umbraco.editorControls.tags.library.addTagsToNode(doc.Id, posttags, "default");

doc.getProperty("blogPostTags").Value = posttags;




//comments here...

foreach (XElement comment in item.Elements(wpns + "comment"))


if ((string)comment.Element(wpns + "comment_approved") == "1")


string commentAuthor = (string)comment.Element(wpns + "comment_author");

string commentEmail = (string)comment.Element(wpns + "comment_author_email");

string commentUrl = (string)comment.Element(wpns + "comment_author_url");

string commentIP = (string)comment.Element(wpns + "comment_author_IP");

string commentBody = (string)comment.Element(wpns + "comment_content");

DateTime commentDate = DateTime.Parse((string)comment.Element(wpns + "comment_date"));       

Document commentdoc = Document.MakeNew(commentAuthor, DocumentType.GetByAlias("BlogComment"), author, doc.Id);

commentdoc.getProperty("blogCommentAuthor").Value = commentAuthor;

commentdoc.getProperty("blogCommentAuthorEmail").Value = commentEmail;

commentdoc.getProperty("blogCommentAuthorURL").Value = commentUrl;

commentdoc.getProperty("blogCommentAuthorIP").Value = commentIP;

commentdoc.getProperty("blogCommentBody").Value = commentBody;

commentdoc.CreateDateTime = commentDate;






I am using some external methods to parse the body text of the posts. This is because Wordpress doesn't save html, but puts in linebreaks and renders paragraph tags at render time... brrrr... There are also some [source] tags leftover from the syntax highlighter plugin that I need to change:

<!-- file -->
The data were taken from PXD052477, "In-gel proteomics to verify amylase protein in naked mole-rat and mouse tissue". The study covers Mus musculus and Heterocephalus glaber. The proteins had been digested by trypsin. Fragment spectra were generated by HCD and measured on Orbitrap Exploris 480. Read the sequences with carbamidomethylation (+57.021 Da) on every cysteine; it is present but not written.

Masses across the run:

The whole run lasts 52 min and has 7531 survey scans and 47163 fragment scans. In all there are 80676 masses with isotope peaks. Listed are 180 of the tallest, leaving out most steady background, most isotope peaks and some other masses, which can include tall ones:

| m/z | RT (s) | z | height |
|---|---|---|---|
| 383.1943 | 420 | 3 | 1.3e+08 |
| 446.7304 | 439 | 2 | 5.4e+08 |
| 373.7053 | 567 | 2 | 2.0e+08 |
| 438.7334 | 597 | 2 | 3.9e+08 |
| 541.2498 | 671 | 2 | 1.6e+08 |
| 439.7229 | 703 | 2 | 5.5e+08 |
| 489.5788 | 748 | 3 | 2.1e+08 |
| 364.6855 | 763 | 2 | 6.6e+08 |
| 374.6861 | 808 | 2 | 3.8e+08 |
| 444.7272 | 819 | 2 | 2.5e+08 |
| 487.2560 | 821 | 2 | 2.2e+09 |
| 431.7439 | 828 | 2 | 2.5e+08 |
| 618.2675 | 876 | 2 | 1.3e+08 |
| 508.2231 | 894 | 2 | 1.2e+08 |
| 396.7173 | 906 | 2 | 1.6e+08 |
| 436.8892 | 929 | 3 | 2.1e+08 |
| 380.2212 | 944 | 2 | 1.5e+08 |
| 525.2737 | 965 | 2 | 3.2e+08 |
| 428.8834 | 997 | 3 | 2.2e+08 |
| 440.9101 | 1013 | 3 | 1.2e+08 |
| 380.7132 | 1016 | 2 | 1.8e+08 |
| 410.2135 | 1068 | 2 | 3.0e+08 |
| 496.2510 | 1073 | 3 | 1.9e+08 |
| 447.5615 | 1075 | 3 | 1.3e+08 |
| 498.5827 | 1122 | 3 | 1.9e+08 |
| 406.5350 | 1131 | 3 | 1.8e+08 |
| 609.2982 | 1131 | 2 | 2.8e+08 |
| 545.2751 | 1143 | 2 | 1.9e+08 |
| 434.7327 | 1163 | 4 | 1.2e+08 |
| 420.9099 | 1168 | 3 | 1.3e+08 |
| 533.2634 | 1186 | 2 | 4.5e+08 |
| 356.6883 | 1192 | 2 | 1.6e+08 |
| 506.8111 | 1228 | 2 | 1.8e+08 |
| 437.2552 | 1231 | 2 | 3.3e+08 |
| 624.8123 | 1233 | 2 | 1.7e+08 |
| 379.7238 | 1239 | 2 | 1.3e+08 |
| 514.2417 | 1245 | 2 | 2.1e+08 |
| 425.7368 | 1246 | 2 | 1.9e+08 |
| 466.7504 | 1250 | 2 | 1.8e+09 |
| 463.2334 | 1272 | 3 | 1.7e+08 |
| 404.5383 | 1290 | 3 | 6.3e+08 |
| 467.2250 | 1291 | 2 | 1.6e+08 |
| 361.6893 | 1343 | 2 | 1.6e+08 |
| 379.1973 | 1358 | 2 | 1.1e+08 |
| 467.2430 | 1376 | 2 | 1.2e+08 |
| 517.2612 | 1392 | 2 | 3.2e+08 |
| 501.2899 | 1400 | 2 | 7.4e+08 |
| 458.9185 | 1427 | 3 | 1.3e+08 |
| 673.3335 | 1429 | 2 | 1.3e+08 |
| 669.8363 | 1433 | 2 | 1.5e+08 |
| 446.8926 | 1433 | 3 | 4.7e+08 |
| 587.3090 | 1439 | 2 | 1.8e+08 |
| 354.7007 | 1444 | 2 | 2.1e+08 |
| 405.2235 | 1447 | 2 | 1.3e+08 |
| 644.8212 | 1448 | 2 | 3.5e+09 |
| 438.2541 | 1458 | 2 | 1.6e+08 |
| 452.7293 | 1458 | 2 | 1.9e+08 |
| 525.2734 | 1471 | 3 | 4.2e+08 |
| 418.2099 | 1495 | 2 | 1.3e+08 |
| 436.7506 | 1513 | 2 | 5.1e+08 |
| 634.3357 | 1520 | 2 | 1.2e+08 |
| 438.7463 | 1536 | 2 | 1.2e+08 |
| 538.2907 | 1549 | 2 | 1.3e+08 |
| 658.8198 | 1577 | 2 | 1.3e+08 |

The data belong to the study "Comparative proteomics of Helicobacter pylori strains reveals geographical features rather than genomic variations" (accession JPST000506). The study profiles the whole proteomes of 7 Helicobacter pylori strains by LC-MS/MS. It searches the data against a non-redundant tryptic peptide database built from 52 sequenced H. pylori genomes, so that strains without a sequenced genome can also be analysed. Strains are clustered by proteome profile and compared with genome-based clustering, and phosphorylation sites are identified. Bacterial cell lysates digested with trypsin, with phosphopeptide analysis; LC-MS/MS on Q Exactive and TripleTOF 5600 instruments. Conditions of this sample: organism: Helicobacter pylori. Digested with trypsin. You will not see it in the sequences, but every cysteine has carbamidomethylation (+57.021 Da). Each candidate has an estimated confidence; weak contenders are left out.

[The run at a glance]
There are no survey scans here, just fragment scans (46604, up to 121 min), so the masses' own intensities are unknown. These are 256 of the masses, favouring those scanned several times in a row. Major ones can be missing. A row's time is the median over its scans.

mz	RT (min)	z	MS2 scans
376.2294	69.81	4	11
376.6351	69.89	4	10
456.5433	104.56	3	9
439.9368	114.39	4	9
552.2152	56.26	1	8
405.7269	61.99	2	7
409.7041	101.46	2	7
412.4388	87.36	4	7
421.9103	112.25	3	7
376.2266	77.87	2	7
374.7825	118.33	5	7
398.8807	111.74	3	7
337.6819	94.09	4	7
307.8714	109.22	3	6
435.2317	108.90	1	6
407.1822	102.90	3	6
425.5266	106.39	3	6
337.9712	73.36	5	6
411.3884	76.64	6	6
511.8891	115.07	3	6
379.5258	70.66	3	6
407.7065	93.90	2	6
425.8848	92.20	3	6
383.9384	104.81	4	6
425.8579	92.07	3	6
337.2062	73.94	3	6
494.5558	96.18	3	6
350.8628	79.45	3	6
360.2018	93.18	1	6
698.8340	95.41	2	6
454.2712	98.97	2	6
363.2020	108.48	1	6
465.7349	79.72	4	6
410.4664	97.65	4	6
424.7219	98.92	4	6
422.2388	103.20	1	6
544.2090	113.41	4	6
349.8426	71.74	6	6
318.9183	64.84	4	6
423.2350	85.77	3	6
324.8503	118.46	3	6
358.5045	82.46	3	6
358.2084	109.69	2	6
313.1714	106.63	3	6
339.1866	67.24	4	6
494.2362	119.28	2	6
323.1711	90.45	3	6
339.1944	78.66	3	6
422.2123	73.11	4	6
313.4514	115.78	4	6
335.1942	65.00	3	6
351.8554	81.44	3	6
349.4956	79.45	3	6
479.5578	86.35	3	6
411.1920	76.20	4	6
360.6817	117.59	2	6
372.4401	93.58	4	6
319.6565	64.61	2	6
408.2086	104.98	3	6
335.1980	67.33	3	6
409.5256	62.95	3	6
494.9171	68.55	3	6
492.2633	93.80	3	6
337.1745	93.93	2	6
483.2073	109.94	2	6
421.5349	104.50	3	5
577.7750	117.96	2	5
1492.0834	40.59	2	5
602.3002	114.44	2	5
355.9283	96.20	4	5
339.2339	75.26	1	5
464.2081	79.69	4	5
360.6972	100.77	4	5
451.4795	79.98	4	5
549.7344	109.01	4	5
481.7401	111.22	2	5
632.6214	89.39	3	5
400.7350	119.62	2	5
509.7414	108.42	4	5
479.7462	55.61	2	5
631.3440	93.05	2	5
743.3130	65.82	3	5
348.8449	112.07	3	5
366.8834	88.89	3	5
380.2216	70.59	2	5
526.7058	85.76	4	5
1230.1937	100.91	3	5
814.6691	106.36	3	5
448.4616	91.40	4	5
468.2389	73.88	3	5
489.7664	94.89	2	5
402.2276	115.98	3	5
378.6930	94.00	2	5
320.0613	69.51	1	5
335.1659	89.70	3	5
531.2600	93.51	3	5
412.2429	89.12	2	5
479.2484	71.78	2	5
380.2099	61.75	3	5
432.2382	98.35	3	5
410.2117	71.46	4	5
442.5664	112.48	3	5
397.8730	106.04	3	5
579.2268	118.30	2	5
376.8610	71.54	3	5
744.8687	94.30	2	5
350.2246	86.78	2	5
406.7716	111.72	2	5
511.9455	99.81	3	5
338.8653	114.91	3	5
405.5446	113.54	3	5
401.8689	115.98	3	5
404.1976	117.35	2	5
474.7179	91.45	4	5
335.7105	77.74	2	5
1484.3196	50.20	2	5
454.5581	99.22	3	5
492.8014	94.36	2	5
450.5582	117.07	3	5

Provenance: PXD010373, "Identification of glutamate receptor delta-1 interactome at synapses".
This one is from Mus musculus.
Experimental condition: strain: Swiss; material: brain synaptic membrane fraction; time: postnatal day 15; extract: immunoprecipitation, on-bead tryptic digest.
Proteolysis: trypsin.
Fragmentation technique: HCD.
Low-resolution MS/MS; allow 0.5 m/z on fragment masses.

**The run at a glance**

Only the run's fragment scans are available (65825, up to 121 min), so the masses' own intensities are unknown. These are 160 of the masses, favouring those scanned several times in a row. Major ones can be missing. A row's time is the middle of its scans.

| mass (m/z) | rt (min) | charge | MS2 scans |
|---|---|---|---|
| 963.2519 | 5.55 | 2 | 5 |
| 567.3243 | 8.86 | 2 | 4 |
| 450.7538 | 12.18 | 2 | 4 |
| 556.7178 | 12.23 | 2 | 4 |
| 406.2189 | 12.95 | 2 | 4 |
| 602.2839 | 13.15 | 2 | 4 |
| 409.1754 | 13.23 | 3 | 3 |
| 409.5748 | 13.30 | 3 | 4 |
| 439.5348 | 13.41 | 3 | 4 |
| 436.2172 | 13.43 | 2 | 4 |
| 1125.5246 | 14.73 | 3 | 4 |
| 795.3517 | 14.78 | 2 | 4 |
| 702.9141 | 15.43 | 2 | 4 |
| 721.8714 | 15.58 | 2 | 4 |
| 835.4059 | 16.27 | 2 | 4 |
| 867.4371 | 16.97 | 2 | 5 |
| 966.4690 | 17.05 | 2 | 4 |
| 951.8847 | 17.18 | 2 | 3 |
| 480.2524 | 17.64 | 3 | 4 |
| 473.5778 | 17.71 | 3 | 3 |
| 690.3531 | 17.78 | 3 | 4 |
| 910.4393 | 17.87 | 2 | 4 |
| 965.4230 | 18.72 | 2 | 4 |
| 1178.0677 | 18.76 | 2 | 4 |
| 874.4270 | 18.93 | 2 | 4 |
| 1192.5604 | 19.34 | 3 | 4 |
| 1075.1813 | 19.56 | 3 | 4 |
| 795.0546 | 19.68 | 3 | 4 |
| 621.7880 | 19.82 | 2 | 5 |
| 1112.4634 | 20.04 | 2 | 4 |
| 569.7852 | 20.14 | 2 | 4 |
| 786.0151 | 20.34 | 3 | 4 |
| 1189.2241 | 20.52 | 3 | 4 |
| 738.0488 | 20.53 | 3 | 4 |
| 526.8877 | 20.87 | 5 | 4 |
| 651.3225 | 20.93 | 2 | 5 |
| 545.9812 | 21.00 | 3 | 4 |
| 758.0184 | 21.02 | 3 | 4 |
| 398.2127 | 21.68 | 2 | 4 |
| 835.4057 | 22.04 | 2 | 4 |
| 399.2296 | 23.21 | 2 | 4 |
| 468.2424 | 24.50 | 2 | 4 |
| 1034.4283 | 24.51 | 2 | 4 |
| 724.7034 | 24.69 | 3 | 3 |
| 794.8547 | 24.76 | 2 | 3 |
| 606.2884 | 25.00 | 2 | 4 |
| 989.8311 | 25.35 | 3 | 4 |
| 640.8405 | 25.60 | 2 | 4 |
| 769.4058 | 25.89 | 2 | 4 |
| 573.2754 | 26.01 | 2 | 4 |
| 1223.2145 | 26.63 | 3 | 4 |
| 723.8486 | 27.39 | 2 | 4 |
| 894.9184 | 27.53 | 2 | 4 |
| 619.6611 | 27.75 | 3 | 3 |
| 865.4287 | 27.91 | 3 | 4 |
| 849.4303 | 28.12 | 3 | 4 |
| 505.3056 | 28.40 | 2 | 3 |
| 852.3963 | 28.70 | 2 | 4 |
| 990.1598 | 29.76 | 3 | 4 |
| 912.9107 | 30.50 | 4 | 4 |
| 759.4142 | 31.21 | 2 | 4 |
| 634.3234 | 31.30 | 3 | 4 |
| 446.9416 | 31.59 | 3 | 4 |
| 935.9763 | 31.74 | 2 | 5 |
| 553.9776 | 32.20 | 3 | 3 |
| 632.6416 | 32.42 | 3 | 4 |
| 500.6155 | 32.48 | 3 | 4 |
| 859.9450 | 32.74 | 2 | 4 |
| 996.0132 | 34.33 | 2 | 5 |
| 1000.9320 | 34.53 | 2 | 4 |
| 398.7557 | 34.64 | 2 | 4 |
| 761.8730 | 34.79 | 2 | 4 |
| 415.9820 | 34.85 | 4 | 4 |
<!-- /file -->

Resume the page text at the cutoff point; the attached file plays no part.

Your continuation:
These are the three methods I am using to parse the text:

public static string CreateParagraphTags(string postbody)


StringBuilder sb = new StringBuilder();


sb.Append(postbody.Replace("\n\n", "</p><p>"));


return sb.ToString();


public static string ChangeImageUrls(string postbody)


string parsedstring = Regex.Replace(postbody, "src=\"/wp-content", "src=\"/media/images", RegexOptions.Singleline);

return Regex.Replace(parsedstring, "href=\"/wp-content", "href=\"/media/images", RegexOptions.Singleline);


public static string ParseCodeBlocks(string postbody)


Regex regPattern = new Regex(@"(\[source(.*?)\])(.*?)(\[/source\])", RegexOptions.Singleline);

Dictionary<string, string> replaceValues = new Dictionary<string, string>();

int i = 0;

foreach (Match match in regPattern.Matches(postbody))


string code = match.Groups[3].Value;

if (code.Contains("<"))


code = code.Replace("<", "&lt;").Replace(">", "&gt;");


postbody = postbody.Replace(match.Value, string.Format("[[[replacecode{0}]]]", i));

replaceValues.Add(string.Format("[[[replacecode{0}]]]", i), "<pre>" + code + "</pre>");



foreach (KeyValuePair<string, string> replaceValue in replaceValues)


postbody = postbody.Replace(replaceValue.Key, replaceValue.Value);


return postbody;


It's not perfect. For example it added some strange <p> tags inside my code blocks, but no more than I could handle by doing manual updates. For these methods I added some unit tests. It is just so much nicer to work with RegEx when you have tests to see if you are breaking existing matches while changing this stuff.

European HostForLIFE.eu Proudly Launches Windows Server 2012 R2 Hosting

clock February 17, 2014 10:19 by author Peter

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About Company
HostForLIFE.eu is European Windows Hosting Provider which focuses on Windows Platform only. HostForLIFE.eu deliver on-demand hosting solutions including Shared hosting, Reseller Hosting, Cloud Hosting, Dedicated Servers, and IT as a Service for companies of all sizes.